Friday, March 30, 2018

Best of the Bunch: March 2018

Today I'm sharing the best book I read in March.

Of the 11 books I read this month, I had two 5-star reads:

How to Talk So Little Kids Will Listen by Joanna Faber and Julie King

Radical: Fighting to Put Students First by Michelle Rhee

The first was a reread and my Best of the Bunch for February 2017, so this time around my best read was...

I don't remember when I first heard about Michelle Rhee, but she's been a hero of mine for a long time. I'm sickened by the caricaturization and demonization of Rhee by people who make broad generalizations about her work. In addition to being a straight-shooting memoir, this book is a battle cry for parents, teachers, students, and politicians to use their voices to fight for every student to have a quality education. Even if you disagree with some of her methods, I can't imagine how you could disagree with her overall vision. This book is inspiring and motivating and a necessary read for anyone who cares about the quality of education in the United States.

What is the best book you read this month? Let me know in comments, or write your own post and link up below!

Monday, March 26, 2018

Books that Take Place in Another Country

I'm linking up with That Artsy Reader Girl for another Top Ten Tuesday.

Welp, this is quite a large category. I know I haven't always done a great of diversifying my reads, but I've read books that take place in at least 40 different countries, according to the stats I keep. Here are some of my favorites!

Afghanistan: A Thousand Splendid Suns by Khaled Hosseini

China: Snow Flower and the Secret Fan by Lisa See

Egypt: Woman at Point Zero by Nawal El Saadawi

India: A Suitable Boy by Vikram Seth

Ireland: In the Woods by Tana French

Italy: The Name of the Rose by Umberto Eco

Norway: Hunger by Knut Hamsun

Russia: The Death of Ivan Ilyich by Leo Tolstoy

Sudan: A Long Walk to Water by Linda Sue Park

Sweden: The 100-Year-Old Man Who Climbed Out the Window and Disappeared by Jonas Jonasson

What books from other countries have you enjoyed?

This post contains Amazon Affiliate links. Thanks for supporting A Cocoon of Books!

Monday, March 19, 2018

Books on My Spring TBR

I'm linking up with That Artsy Reader Girl for another Top Ten Tuesday.

It's TBR check-in time! This time I only have three holdovers from my Winter TBR list, which is pretty good for me.

1. America's Public Schools by William J. Reese
I'm hoping to get a job with an organization that works with K-12 education and that background knowledge was one of my weak spots (since I've always been in higher ed). Stuff on education can be really divisive so I thought finding a historian's overview would be a good starting point.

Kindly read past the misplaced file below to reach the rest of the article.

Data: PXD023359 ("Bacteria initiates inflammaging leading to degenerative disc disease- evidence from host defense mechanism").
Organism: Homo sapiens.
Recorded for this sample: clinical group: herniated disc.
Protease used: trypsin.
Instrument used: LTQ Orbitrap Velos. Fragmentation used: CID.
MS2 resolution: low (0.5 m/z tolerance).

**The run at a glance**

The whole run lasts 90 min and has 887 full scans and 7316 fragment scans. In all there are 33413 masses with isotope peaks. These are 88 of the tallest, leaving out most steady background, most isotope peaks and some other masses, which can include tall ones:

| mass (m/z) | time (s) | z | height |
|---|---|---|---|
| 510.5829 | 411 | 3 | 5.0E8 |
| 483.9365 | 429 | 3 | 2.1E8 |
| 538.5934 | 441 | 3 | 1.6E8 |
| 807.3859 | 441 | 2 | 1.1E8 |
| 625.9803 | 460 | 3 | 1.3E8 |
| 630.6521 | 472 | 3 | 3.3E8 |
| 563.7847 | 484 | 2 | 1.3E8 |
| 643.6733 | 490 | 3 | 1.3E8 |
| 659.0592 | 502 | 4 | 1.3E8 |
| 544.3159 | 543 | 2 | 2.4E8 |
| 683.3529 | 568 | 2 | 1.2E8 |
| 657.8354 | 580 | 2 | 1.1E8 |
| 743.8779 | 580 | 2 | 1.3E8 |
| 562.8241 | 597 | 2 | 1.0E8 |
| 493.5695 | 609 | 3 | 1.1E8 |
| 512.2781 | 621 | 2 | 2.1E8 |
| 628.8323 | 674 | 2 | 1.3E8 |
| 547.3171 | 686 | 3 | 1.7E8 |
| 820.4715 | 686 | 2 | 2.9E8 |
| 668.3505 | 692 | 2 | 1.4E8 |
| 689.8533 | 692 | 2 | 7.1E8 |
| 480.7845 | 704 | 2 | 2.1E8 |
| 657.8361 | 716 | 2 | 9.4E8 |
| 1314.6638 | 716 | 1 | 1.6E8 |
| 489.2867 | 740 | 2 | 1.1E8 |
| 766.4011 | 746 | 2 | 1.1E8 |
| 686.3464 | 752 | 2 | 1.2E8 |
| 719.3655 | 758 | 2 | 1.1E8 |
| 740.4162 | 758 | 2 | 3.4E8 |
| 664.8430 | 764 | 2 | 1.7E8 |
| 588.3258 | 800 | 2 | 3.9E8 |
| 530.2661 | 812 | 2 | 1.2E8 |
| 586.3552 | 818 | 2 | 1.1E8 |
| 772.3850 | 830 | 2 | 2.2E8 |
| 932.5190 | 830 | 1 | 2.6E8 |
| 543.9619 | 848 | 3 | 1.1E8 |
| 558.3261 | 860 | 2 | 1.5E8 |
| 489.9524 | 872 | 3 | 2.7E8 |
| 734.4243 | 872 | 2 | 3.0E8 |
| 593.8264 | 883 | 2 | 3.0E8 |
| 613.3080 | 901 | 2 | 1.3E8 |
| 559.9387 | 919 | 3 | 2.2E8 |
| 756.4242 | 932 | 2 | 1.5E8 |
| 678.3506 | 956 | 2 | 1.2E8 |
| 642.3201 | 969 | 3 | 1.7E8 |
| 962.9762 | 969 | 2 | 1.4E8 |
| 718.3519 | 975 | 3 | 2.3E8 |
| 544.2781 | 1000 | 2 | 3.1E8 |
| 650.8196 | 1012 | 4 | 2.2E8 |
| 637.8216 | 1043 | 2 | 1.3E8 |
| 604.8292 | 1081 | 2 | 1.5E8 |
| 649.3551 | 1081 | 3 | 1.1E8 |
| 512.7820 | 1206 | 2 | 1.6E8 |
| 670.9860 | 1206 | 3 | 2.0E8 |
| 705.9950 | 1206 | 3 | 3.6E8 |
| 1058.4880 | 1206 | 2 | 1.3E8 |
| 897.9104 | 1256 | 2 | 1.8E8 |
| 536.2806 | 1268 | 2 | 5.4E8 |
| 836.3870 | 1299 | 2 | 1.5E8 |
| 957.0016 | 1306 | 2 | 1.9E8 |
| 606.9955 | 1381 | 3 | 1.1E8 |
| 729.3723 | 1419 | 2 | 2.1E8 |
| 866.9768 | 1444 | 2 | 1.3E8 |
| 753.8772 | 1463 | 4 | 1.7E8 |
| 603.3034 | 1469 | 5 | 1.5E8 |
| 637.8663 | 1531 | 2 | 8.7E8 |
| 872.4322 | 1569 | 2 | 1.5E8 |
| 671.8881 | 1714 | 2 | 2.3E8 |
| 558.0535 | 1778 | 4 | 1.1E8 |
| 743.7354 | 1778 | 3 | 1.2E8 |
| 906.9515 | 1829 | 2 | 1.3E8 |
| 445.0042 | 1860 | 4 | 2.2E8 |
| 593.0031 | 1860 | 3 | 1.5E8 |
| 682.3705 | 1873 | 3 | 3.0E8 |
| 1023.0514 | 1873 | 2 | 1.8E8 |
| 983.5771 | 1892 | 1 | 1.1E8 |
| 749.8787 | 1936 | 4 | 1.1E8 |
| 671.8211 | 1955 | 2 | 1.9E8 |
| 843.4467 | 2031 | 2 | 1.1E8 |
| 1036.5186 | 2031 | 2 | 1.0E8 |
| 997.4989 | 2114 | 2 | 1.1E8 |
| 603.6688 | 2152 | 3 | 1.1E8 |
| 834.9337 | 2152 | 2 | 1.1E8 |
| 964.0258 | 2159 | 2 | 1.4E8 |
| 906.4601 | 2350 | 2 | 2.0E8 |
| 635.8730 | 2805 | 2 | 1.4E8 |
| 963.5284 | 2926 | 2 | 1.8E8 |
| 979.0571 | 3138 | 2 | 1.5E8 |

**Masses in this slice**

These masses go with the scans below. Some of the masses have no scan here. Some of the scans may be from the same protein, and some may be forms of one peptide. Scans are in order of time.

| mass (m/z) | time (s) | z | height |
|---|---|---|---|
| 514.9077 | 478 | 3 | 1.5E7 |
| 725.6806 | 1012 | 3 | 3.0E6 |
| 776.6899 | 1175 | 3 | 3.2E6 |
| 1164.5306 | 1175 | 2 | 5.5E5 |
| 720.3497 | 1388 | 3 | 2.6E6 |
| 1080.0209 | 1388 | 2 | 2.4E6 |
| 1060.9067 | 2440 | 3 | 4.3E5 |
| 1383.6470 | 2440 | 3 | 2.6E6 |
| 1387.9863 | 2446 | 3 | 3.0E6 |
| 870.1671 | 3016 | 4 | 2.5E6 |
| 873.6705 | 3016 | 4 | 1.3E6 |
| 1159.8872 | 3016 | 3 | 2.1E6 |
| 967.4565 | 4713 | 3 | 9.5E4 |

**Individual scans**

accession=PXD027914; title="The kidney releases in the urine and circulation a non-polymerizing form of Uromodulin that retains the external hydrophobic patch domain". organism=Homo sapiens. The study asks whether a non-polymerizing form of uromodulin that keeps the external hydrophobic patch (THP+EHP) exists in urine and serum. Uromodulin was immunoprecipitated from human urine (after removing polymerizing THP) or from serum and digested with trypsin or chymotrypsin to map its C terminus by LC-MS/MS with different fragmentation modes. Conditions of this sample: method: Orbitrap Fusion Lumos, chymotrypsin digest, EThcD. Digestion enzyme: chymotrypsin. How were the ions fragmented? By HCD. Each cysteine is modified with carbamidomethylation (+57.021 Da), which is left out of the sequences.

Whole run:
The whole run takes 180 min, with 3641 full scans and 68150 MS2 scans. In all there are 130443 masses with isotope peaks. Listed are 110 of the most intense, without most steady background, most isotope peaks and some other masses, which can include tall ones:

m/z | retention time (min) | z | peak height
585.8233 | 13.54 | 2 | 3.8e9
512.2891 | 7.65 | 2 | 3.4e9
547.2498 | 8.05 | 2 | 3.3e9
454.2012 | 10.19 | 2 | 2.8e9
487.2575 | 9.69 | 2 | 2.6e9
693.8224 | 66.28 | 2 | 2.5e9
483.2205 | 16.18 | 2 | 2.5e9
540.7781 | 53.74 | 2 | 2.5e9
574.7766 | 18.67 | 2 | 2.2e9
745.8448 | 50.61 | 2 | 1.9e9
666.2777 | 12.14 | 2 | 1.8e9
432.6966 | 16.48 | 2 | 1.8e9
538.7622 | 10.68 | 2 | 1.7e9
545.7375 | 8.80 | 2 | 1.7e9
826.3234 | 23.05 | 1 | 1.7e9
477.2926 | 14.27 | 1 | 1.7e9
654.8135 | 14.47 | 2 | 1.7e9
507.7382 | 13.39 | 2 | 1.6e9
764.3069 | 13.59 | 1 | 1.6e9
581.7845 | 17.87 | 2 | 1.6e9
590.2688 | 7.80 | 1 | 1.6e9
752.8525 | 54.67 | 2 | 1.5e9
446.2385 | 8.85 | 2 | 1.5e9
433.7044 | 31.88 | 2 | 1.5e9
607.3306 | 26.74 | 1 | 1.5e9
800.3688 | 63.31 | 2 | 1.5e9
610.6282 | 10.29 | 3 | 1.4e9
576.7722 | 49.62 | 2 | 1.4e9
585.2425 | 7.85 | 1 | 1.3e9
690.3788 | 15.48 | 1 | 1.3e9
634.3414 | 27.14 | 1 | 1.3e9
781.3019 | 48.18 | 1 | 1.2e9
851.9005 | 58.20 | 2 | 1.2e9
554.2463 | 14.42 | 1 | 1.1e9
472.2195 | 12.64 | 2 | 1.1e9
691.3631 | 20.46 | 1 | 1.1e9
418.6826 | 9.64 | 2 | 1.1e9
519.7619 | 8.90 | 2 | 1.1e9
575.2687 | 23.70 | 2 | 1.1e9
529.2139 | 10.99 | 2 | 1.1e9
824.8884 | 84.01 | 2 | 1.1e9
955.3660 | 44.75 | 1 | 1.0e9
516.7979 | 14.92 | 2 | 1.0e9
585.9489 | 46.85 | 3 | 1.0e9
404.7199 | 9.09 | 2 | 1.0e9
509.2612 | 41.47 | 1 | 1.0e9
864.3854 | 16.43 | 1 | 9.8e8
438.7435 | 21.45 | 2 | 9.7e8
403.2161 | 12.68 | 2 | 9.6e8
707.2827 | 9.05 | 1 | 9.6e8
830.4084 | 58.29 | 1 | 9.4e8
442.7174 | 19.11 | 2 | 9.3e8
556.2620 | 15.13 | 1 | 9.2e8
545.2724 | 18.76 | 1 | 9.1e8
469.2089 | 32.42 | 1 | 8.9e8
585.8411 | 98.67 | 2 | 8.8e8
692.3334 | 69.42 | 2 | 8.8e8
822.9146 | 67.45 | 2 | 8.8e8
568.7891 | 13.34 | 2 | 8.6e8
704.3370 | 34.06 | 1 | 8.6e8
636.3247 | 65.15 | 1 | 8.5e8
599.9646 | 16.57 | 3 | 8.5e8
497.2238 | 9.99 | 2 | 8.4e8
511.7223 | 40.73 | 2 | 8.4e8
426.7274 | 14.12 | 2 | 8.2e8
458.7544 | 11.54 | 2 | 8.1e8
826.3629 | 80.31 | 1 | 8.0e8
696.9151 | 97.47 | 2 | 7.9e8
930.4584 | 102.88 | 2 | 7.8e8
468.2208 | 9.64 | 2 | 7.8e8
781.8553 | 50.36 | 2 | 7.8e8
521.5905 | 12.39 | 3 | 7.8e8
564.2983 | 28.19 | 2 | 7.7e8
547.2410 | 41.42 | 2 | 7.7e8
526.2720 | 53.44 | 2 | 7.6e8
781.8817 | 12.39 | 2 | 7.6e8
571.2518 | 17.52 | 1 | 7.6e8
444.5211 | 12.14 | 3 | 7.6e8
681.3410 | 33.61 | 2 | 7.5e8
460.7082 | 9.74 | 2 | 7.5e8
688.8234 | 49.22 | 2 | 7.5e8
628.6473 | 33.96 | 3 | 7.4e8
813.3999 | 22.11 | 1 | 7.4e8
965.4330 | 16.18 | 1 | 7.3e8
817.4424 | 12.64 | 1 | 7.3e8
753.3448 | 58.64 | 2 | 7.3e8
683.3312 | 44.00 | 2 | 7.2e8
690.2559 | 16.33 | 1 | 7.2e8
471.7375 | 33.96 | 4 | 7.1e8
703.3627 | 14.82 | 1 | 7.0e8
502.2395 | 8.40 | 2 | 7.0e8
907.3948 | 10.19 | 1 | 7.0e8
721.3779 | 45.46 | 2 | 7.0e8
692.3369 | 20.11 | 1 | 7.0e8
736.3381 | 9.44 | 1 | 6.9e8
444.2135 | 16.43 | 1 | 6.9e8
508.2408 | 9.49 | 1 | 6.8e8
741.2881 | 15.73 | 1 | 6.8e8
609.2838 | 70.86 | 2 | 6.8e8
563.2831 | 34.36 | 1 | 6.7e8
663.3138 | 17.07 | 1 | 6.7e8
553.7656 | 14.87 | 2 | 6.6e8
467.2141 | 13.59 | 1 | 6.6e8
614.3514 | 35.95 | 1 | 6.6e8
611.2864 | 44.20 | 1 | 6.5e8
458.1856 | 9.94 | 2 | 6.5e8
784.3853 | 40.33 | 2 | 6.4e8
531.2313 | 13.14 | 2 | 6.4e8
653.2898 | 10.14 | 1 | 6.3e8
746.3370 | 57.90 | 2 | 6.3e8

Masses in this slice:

2. Bird by Bird by Anne Lamott
This continues to be on my TBR list... but it's at the top now! And I have a hold on the ebook!

3. Disunity in Christ by Christena Cleveland
This is another repeat. I think I would have read it by now if my library had a digital version, but instead I'll have to find time to read my hard copy.

4. Hallowe'en Party by Agatha Christie
I'm getting so close to finishing all the Hercule Poirot books! There are only a few more.

5. Homegoing by Yaa Gyasi
It feels like everyone has read this by now but me, so I put a hold on the audiobook.

6. Leah on the Offbeat by Becky Albertalli
This comes out at the end of April and I'm so excited!

7. A Long Way Gone by Ishmael Beah
Still on my TBR list, but I have a hold on it now so I should get the audiobook soon.

8. Magician's Gambit by David Eddings
I've started on my goal of rereading the Belgariad and Malloreon via audiobook, although I have to say that the series' narrator is super weird and inconsistent with his fantasy accents and it's a little annoying.

9. The Thorn Birds by Colleen McCullough
I've finally gotten through most of the "must read" classics on my TBR list and am now onto the lesser-known classics.

10. Watership Down by Richard Adams
I've read this before but my online book club is reading it for our April discussion, and it's been long enough that I need to read it again.

I've gotten away from my goal of reading 50% off my actual TBR list, so I'm going to have to swing the pendulum back soon!

What's on your spring TBR?

This post contains Amazon Affiliate links. Thanks for supporting A Cocoon of Books!

Thursday, March 15, 2018

What I've Been Reading Lately (Quick Lit)

Today I'm linking up with Modern Mrs. Darcy's Quick Lit to bring you some short and sweet reviews of what I've read in the past month. For longer reviews, you can always find me on Goodreads.

The Unlikely Disciple: A Sinner's Semester at America's Holiest University by Kevin Roose: This was excellent, and it's shocking that Roose wrote this at age 19 because the writing is fantastic. Roose took a semester off from Brown University to spend at Liberty University in order to better understand evangelical culture. The book was at turns fascinating, amusing, enlightening, and confirming of my own thoughts and beliefs. I think there's a lot to reap from it, whether you grew up evangelical or have never met an evangelical.